* Norges Bank keeps key rate at 2.25 pct as forecast
* Says expects to keep rates on hold until Q3 2012
* Says economic outlook cloudy, cuts 2011 growth forecast (Adds bank governor and analyst comments, forecasts, background)
By Walter Gibbs and Camilla Knudsen
OSLO, Oct 19 (Reuters) - Norway’s central bank kept its main interest rate at 2.25 percent as expected on Wednesday and ratcheted down its rate-hike projections as the oil-rich country braces for effects from the euro-zone debt crisis and sluggish global growth.
The central bank said it was only likely to increase its key policy rate again in a year’s time as economic turbulence and weaker prospects abroad darken the outlook for Norway’s hitherto accelerating economy.
“Based on Norges Bank’s current assessment, the key policy rate will be kept at the current level for some time ahead”, Governor Oeystein Olsen said, citing “an unusually high level of uncertainty surrounding developments ahead”.
He added: “If the turbulence abroad intensifies and the outlook for growth and inflation weakens further, the key policy rate may be reduced. If there are prospects for higher growth and inflation, the key rate may rise earlier.”
The crown slipped after the rate decision to 7.739 against the euro from 7.724 just before the news, then bounced back to 7.734 at 1311 GMT.
Norges Bank said it would likely keep rates between 1.75 percent and 2.75 percent through March 2012, when its next Monetary Policy Report is due. The range’s midpoint — seen as the target for the period — implies no change in rates.
The bank’s chief economist, Jon Nicolaisen, pointed to the third quarter of 2012 as a likely time for the next rate hike. Several economists said the bank seemed focused on downside risks to the economy.
“Their risk assessment has a low rate scenario which is much lower than their main scenario,” said Bjoern Roger Wilhelmsen, macroeconomist at First Securities.
As recently as June the bank had said it expected to hike its rate two or three times by the end of 2011 and to reach 3.5 percent by next summer to check housing price inflation and rising wages as the job market tightened.
That battery of planned hikes was shelved in August, as the global economy roiled. On Wednesday the bank also reined in sharply its long-term deposit-rate projections.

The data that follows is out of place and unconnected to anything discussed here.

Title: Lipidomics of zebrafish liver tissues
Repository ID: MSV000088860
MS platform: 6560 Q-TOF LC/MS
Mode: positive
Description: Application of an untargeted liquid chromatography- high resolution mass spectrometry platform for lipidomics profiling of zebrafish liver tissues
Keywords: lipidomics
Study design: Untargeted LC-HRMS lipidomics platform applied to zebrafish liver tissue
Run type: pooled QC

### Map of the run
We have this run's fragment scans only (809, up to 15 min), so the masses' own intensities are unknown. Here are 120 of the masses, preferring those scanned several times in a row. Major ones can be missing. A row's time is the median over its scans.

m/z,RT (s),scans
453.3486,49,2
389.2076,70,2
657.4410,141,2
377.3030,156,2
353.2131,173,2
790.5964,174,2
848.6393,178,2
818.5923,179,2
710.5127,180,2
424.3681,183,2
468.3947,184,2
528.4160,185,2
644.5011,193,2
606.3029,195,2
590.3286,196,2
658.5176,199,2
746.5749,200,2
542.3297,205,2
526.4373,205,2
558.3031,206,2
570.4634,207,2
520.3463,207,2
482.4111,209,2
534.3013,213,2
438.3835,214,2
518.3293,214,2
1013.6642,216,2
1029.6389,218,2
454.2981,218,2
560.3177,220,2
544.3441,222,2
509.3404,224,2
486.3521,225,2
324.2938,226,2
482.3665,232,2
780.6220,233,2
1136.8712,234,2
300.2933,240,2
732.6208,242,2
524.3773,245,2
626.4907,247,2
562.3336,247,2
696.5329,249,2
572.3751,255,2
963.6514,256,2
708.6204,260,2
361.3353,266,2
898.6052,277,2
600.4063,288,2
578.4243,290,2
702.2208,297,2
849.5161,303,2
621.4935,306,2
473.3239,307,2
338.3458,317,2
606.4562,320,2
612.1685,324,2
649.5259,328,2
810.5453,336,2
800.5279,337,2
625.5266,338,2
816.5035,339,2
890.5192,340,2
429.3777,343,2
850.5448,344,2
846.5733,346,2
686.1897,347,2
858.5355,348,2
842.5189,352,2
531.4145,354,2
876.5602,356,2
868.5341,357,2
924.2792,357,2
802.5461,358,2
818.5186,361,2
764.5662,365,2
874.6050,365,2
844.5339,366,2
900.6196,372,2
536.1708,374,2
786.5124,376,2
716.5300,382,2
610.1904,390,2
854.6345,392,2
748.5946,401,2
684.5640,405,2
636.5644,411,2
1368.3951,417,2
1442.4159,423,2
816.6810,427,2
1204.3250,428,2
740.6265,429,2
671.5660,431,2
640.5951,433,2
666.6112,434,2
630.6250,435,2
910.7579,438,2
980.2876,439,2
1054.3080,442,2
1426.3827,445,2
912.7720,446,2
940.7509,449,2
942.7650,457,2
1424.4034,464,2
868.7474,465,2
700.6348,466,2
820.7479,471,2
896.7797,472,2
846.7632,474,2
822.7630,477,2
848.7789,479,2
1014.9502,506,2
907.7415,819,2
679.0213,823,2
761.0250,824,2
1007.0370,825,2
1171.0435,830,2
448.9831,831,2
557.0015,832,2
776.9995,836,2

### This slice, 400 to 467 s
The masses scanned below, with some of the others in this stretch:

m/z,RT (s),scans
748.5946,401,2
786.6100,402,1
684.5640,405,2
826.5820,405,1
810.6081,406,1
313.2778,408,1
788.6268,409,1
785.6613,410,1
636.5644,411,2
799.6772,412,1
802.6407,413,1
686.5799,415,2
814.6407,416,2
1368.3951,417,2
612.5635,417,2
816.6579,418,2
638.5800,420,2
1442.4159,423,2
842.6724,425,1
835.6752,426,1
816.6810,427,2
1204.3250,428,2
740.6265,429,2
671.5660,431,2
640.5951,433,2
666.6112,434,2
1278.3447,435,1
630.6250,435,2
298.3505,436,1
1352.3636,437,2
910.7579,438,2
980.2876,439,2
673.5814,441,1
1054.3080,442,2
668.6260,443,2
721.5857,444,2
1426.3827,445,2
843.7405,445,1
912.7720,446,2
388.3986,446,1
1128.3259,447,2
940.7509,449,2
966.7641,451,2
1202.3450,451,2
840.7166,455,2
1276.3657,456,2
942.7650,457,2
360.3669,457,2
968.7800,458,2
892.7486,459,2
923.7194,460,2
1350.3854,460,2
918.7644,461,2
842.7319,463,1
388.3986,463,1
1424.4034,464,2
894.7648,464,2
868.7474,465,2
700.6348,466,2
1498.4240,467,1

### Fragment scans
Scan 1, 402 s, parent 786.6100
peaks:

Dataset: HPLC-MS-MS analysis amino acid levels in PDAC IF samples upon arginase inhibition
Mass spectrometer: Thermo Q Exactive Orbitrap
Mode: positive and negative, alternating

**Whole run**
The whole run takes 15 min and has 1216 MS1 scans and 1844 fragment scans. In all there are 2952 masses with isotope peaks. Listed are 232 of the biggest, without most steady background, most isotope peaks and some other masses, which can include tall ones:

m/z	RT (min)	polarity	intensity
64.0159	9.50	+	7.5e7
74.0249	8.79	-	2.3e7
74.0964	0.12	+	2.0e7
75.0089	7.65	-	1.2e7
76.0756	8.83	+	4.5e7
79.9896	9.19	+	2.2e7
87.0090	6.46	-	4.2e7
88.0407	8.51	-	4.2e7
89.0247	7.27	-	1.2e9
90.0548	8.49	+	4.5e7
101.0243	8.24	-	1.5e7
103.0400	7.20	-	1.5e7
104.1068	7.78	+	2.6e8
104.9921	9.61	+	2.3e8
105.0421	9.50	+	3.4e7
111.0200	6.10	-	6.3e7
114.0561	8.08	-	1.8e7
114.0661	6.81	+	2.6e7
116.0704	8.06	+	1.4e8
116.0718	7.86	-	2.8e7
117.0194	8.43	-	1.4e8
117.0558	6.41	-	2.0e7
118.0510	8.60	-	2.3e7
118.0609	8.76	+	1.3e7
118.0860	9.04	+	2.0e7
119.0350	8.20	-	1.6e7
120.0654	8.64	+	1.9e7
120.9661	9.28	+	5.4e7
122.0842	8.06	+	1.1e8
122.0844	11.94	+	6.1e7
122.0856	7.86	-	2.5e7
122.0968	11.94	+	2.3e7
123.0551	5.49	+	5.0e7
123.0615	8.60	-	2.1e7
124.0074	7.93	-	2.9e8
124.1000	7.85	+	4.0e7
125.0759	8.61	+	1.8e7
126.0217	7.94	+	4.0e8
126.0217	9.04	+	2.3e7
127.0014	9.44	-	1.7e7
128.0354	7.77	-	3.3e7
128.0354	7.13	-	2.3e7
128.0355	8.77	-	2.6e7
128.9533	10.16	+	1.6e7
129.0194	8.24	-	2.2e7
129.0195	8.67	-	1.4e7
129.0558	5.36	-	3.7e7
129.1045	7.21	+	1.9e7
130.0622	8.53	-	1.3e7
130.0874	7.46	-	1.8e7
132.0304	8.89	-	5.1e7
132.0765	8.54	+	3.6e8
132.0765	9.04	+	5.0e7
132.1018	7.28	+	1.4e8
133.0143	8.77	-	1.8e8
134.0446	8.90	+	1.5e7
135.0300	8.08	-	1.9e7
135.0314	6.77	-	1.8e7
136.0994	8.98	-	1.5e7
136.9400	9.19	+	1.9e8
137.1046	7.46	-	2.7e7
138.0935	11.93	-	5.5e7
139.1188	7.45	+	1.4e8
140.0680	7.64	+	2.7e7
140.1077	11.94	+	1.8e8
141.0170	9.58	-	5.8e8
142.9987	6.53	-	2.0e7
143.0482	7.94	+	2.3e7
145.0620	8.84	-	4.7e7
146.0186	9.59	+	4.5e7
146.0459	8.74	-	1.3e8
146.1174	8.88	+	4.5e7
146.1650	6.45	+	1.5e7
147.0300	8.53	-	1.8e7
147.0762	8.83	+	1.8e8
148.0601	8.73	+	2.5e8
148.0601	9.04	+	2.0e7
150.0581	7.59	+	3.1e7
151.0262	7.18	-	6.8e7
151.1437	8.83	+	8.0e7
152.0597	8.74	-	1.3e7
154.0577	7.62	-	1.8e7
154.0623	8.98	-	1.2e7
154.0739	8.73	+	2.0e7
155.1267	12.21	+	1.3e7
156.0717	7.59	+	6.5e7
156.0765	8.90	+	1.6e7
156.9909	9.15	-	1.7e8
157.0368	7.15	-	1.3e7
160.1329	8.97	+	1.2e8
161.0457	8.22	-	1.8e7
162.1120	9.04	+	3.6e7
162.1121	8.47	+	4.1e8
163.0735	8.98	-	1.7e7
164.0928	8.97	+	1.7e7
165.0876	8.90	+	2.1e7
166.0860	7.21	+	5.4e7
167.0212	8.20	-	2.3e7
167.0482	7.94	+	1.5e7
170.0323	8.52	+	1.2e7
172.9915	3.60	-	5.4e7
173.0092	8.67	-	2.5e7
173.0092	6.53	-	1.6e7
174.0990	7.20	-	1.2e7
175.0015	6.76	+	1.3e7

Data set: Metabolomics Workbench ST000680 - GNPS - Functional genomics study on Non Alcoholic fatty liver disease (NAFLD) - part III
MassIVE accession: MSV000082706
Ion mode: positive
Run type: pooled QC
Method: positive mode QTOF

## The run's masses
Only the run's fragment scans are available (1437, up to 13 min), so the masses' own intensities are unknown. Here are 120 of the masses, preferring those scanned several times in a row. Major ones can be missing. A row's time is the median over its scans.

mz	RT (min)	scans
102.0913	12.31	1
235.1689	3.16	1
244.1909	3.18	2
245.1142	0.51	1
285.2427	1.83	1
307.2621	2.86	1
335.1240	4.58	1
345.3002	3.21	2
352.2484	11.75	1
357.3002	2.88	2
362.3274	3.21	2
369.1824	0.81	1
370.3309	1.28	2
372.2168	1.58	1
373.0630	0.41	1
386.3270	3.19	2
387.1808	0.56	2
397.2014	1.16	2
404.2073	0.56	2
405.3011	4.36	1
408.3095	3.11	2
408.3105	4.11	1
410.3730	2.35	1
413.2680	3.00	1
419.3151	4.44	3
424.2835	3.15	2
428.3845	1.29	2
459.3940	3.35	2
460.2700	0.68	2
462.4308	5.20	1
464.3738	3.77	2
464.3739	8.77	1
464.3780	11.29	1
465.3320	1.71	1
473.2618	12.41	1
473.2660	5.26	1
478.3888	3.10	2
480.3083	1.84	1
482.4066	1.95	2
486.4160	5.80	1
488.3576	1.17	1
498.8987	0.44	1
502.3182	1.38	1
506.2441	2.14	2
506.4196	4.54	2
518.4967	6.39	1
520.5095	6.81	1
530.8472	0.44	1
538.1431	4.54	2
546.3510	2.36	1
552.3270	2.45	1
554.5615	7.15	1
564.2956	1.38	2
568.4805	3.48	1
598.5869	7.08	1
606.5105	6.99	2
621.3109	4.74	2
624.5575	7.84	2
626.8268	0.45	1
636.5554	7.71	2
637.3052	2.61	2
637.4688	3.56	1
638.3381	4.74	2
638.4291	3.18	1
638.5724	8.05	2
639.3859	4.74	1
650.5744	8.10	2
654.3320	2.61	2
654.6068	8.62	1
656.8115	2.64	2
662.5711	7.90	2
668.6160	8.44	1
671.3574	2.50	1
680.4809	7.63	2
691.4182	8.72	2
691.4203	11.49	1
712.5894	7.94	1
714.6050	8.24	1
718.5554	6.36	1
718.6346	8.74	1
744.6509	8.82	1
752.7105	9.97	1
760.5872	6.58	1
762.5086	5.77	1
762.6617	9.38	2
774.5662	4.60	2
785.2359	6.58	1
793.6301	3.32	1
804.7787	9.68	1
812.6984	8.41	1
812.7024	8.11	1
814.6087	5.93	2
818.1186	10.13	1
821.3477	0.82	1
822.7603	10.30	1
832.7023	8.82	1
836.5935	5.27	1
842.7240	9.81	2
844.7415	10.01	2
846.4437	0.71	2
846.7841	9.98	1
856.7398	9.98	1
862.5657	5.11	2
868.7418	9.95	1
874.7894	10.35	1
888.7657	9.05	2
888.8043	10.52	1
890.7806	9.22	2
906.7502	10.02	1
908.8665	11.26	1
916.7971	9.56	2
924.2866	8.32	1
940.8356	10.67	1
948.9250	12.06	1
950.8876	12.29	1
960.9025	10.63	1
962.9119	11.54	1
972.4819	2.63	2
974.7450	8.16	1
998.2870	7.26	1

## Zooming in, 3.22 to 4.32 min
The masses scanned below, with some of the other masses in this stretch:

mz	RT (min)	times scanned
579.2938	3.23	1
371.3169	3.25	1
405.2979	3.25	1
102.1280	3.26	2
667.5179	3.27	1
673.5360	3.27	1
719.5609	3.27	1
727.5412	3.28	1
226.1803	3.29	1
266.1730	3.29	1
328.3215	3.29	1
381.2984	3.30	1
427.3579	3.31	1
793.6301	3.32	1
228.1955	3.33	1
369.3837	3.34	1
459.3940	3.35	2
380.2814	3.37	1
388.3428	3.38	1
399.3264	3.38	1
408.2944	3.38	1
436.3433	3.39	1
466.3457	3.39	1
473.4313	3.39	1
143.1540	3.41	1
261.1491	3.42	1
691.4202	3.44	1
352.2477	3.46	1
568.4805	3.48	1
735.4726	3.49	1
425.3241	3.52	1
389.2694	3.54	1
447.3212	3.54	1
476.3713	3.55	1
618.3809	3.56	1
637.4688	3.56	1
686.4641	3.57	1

It plotted an average policy rate through 2012 of 2.25 percent — today’s level — whereas in June it had seen 3.5 percent next year. For 2013 it forecast a 3 percent rate, down from 4.5 percent, and 3.75 percent for 2014, down from 4.75 percent.
It was the fourth straight meeting at which Norges Bank held its fire.
Elisabeth Holvik, chief economist at Sparebank 1, said she expected no movement on official rates until mid-2013.
“They point to a reduced outlook for growth and inflation, and they point to higher lending costs for banks and resulting tighter credit,” she said of Norges Bank’s economists.
“That will transfer to higher rates on loans for households and companies without the central bank doing anything.”
Norway’s core gross domestic product, excluding energy, rose 1 percent in the second quarter, twice the rate of the first quarter, though economists have worried the trade-driven economy would slow as demand abroad slackened.
Norges Bank on Wednesday reduced its estimate for mainland growth throughout 2011 to 2.75 percent from a previous 3 percent.
Last week 12 of 13 analysts surveyed by Reuters said they expected Norges Bank to keep its main rate at 2.25 percent and leave it there at least through the end of 2011, while one predicted a quarter-point cut on Wednesday.
Additional reporting by Gwladys Fouche, Victoria Klesty, Terje Solsvik, Henrik Stoelen, Joachim Dagenborg and Ole Petter Skonnord; Editing by Hugh Lawson, Ron Askew